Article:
"As for abortion, the divisions are probably as deep as ever, but the underlying terrain has shifted. If human stem cells, which can be used to grow new organs, can be made from skin cells rather than embryonic cells, as a recent study suggests, then a whole corner of the abortion debate fades away: There's no prospect of a global industry in destroying embryos for medical harvest.
"And while concerns over privacy will persist no matter what happens to Roe v. Wade, the Supreme Court's landmark case legalizing abortion in 1973, the threat of the back-alley abortionist with a coat-hanger that haunted society before Roe perhaps has been muted too by the abortion pill, RU486, which would presumably still be available (if in some cases illegally) no matter what."
Johnson saw the death penalty, global warming and gay marriage as issues that are becoming settled in the public mind - in ways that make liberals happy.
"And so the winds shift. The most recent Gallup poll on crime, in May 2006, found that only 34 percent of people thought the death penalty helped lower the murder rate, down from 62 percent in 1985. In 19 states, from California to Mississippi, executions have been put on hold pending a resolution to a Supreme Court case challenging lethal injection in Kentucky. And New Jersey tossed out the death penalty altogether late last year.
"In such an environment, the real challenge for politicians, whatever their party, is how to transcend partisanship not just in thought but in deed.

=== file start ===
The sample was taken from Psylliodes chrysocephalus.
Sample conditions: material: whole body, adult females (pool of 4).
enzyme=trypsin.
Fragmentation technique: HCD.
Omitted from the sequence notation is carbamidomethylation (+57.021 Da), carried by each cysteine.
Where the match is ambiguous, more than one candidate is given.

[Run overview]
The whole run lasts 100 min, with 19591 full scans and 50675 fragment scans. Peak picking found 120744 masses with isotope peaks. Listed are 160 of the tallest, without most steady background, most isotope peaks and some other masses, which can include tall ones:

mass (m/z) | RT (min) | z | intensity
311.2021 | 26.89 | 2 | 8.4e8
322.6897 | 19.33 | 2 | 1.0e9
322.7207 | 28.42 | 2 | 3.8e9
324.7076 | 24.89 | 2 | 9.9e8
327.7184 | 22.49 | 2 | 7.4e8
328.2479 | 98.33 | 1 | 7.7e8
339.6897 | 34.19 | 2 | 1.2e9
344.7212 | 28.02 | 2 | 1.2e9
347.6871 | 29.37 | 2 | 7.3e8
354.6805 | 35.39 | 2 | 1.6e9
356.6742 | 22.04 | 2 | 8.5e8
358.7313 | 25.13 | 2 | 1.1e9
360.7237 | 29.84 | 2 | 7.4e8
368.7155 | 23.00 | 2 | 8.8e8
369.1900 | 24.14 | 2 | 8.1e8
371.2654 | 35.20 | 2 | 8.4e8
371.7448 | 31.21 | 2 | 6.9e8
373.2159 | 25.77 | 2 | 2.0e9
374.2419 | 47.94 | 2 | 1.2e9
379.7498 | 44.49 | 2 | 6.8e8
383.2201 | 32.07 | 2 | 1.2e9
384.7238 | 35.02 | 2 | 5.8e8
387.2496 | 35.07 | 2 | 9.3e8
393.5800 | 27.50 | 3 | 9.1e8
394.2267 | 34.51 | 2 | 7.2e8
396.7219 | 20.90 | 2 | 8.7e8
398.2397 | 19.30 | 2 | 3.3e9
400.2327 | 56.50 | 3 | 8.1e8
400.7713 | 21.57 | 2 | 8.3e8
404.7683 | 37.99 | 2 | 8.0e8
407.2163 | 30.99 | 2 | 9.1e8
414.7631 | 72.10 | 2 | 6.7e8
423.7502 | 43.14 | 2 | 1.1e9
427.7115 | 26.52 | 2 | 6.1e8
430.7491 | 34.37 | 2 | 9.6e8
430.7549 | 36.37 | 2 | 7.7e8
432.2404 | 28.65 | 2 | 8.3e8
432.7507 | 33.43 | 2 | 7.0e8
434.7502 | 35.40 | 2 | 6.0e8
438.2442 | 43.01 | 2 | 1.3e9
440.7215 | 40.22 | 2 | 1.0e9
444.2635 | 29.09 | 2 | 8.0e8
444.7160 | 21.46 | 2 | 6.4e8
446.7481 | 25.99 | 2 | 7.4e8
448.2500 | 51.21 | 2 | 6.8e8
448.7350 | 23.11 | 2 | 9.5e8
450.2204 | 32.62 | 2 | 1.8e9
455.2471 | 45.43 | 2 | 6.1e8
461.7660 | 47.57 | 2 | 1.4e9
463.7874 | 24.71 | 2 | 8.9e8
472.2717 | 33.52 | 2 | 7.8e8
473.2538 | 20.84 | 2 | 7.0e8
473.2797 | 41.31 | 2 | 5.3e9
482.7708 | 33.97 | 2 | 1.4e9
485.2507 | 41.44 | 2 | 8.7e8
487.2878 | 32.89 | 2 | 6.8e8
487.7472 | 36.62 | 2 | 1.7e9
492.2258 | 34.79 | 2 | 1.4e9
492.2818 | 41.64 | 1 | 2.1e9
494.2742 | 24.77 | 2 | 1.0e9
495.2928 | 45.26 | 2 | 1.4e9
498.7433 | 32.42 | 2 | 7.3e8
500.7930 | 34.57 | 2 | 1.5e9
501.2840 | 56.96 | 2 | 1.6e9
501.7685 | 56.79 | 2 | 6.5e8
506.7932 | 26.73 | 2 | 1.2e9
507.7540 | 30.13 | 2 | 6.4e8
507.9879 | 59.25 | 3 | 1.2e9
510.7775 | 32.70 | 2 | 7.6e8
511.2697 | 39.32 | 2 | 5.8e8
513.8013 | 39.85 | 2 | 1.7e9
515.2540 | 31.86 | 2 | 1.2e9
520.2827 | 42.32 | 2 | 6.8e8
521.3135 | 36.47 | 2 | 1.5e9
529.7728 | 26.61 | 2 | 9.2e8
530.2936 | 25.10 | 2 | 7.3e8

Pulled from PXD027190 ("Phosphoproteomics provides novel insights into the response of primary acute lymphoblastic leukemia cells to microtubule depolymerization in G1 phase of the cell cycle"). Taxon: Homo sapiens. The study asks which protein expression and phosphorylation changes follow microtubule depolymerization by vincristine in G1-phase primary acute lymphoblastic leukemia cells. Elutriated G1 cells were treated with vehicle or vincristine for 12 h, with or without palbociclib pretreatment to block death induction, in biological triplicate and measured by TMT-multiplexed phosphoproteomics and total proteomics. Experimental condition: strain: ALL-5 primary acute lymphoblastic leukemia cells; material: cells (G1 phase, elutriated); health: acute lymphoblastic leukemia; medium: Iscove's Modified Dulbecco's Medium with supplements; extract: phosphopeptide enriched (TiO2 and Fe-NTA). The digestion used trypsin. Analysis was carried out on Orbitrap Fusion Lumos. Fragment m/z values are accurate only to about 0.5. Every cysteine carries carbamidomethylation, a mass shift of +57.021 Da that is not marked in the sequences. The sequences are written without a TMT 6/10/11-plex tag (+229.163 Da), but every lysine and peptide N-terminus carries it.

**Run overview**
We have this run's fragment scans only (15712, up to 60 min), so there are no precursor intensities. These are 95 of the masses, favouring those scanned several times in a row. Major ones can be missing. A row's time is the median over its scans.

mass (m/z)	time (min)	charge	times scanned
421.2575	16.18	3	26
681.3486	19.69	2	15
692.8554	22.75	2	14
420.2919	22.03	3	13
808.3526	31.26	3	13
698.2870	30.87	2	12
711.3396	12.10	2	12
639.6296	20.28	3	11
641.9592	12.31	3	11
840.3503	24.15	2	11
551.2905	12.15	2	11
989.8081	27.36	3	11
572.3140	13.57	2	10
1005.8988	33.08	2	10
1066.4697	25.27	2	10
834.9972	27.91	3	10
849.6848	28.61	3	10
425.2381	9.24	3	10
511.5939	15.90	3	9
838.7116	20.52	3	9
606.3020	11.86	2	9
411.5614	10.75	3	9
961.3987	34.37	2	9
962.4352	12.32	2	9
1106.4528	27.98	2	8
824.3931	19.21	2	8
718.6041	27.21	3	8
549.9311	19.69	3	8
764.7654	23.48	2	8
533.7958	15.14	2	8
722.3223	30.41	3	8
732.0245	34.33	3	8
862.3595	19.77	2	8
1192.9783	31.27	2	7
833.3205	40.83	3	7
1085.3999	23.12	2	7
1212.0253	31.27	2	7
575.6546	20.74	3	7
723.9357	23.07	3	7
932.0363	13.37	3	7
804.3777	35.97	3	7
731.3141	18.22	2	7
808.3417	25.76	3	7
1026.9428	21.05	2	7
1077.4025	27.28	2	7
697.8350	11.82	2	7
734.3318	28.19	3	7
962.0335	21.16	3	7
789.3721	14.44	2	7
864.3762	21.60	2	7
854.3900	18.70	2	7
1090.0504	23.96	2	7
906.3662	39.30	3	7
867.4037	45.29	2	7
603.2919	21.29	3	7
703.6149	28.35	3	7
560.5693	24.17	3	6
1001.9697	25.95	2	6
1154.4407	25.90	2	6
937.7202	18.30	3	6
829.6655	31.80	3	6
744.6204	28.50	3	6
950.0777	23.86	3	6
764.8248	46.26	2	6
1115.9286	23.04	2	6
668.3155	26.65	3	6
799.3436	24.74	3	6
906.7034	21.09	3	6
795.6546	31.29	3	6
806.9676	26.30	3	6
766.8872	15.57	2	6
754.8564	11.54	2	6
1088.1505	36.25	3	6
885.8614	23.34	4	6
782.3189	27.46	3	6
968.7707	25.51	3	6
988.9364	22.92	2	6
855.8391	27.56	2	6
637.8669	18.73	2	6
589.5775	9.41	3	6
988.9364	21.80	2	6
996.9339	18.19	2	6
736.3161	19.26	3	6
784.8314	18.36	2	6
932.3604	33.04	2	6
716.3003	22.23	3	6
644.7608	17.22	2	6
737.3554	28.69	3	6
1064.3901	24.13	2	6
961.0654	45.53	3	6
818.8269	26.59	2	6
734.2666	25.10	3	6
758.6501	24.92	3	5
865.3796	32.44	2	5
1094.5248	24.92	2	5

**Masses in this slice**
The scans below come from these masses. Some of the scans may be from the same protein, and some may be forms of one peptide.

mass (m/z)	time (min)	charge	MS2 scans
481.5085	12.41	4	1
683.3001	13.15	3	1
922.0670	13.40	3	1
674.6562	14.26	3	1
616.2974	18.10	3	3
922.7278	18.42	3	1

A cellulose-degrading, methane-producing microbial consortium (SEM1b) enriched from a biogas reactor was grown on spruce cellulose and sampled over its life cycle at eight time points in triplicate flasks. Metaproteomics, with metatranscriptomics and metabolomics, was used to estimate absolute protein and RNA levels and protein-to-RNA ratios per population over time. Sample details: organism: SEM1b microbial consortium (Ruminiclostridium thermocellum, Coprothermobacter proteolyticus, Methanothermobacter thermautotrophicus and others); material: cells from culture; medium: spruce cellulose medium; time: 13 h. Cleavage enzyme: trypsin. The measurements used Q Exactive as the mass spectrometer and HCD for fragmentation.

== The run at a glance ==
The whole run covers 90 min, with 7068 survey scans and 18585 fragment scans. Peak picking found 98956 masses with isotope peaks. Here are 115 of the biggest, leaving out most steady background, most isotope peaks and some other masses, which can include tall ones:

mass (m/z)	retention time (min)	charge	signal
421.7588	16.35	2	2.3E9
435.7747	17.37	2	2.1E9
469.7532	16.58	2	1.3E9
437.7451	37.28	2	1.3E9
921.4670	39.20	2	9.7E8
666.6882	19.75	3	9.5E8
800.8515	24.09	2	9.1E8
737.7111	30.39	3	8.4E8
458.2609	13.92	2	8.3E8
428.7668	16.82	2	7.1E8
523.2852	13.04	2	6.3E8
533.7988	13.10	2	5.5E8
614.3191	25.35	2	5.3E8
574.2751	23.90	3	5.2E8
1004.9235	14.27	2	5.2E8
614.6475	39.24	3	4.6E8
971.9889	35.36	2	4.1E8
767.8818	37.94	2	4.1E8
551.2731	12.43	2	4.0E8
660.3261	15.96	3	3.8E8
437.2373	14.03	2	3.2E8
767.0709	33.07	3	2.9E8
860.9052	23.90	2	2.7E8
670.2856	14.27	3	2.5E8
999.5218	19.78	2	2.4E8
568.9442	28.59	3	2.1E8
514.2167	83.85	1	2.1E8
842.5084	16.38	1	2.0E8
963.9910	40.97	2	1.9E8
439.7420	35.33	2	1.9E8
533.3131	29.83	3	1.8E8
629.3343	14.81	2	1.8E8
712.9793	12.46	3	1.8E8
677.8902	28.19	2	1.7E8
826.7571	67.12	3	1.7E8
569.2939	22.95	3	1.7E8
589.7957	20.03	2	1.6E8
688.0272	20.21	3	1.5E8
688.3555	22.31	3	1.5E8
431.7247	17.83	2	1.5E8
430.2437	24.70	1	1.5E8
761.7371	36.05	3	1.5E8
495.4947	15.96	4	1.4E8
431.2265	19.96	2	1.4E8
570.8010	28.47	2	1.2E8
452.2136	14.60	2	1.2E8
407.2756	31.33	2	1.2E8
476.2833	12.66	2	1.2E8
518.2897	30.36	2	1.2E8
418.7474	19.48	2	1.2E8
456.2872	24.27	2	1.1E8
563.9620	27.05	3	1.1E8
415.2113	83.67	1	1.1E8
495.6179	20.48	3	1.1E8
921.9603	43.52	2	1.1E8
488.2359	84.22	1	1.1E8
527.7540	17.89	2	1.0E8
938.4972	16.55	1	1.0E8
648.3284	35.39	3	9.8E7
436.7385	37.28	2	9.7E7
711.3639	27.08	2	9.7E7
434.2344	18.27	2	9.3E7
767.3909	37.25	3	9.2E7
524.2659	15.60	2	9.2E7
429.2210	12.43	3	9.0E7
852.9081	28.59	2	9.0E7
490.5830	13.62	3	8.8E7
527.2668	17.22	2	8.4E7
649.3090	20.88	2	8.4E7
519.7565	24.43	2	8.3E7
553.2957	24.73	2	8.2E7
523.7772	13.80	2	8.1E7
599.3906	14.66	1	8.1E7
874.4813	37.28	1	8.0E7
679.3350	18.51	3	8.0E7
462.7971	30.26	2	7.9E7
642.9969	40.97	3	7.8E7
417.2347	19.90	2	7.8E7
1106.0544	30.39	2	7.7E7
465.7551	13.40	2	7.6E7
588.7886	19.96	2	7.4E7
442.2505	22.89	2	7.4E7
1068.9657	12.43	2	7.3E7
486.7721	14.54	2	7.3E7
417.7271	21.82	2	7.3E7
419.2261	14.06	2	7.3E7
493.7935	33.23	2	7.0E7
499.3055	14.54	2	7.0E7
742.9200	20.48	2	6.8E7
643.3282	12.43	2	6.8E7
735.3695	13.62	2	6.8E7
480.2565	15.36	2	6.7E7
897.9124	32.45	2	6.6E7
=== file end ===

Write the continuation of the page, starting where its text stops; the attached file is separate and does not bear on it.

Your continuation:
"In a New York Times-CBS News poll last April, 43 percent of the respondents who thought the weather had become stranger lately volunteered that global warming was the probable cause, up from only 5 percent a decade ago. But asked in the same survey whether they'd support an increase in gasoline taxes if that might help fight the climate problem, a resounding 58 percent said no."
At least this paragraph is balanced with two limited-government ideas:
"In the 1960s, the demographics of black migration from the South, charismatic leadership and televised images of the racist backlash combined to jar a nation and a Congress to consciousness. In the 1990s, President Bill Clinton stepped away from Democratic Party orthodoxy on welfare and broke the logjam, leading to a historic rethinking of the subject. In 2005, a decision by the Supreme Court affirming the right of the government of New London, Conn., to take property, pay the owners compensation, and give it to someone else for development led to an instant uprising against the practice in statehouses and city halls all over the nation."
"Today, pop entertainment, sophisticated marketing and the Internet can shift public thinking and taste as fast as a Britney Spears news cycle. Are the evolving attitudes that poll takers find about homosexuality, for example, a reflection of new science and genetics, or 'Queer Eye for the Straight Guy,' or simply the fact that young people are more comfortable with gay friends who are acknowledging their sexuality earlier and more openly?
Johnson ended as he began, with Obama the inspiration.
"Indeed, in his Iowa speech, Mr. Obama seemed to suggest that even having a conversation about healing and coming together was outdated, and that it's what you do next, with a consensus and a community made real through action, that matters.
"'We are one nation, we are one people,' he said. 'And our time for change has come.'"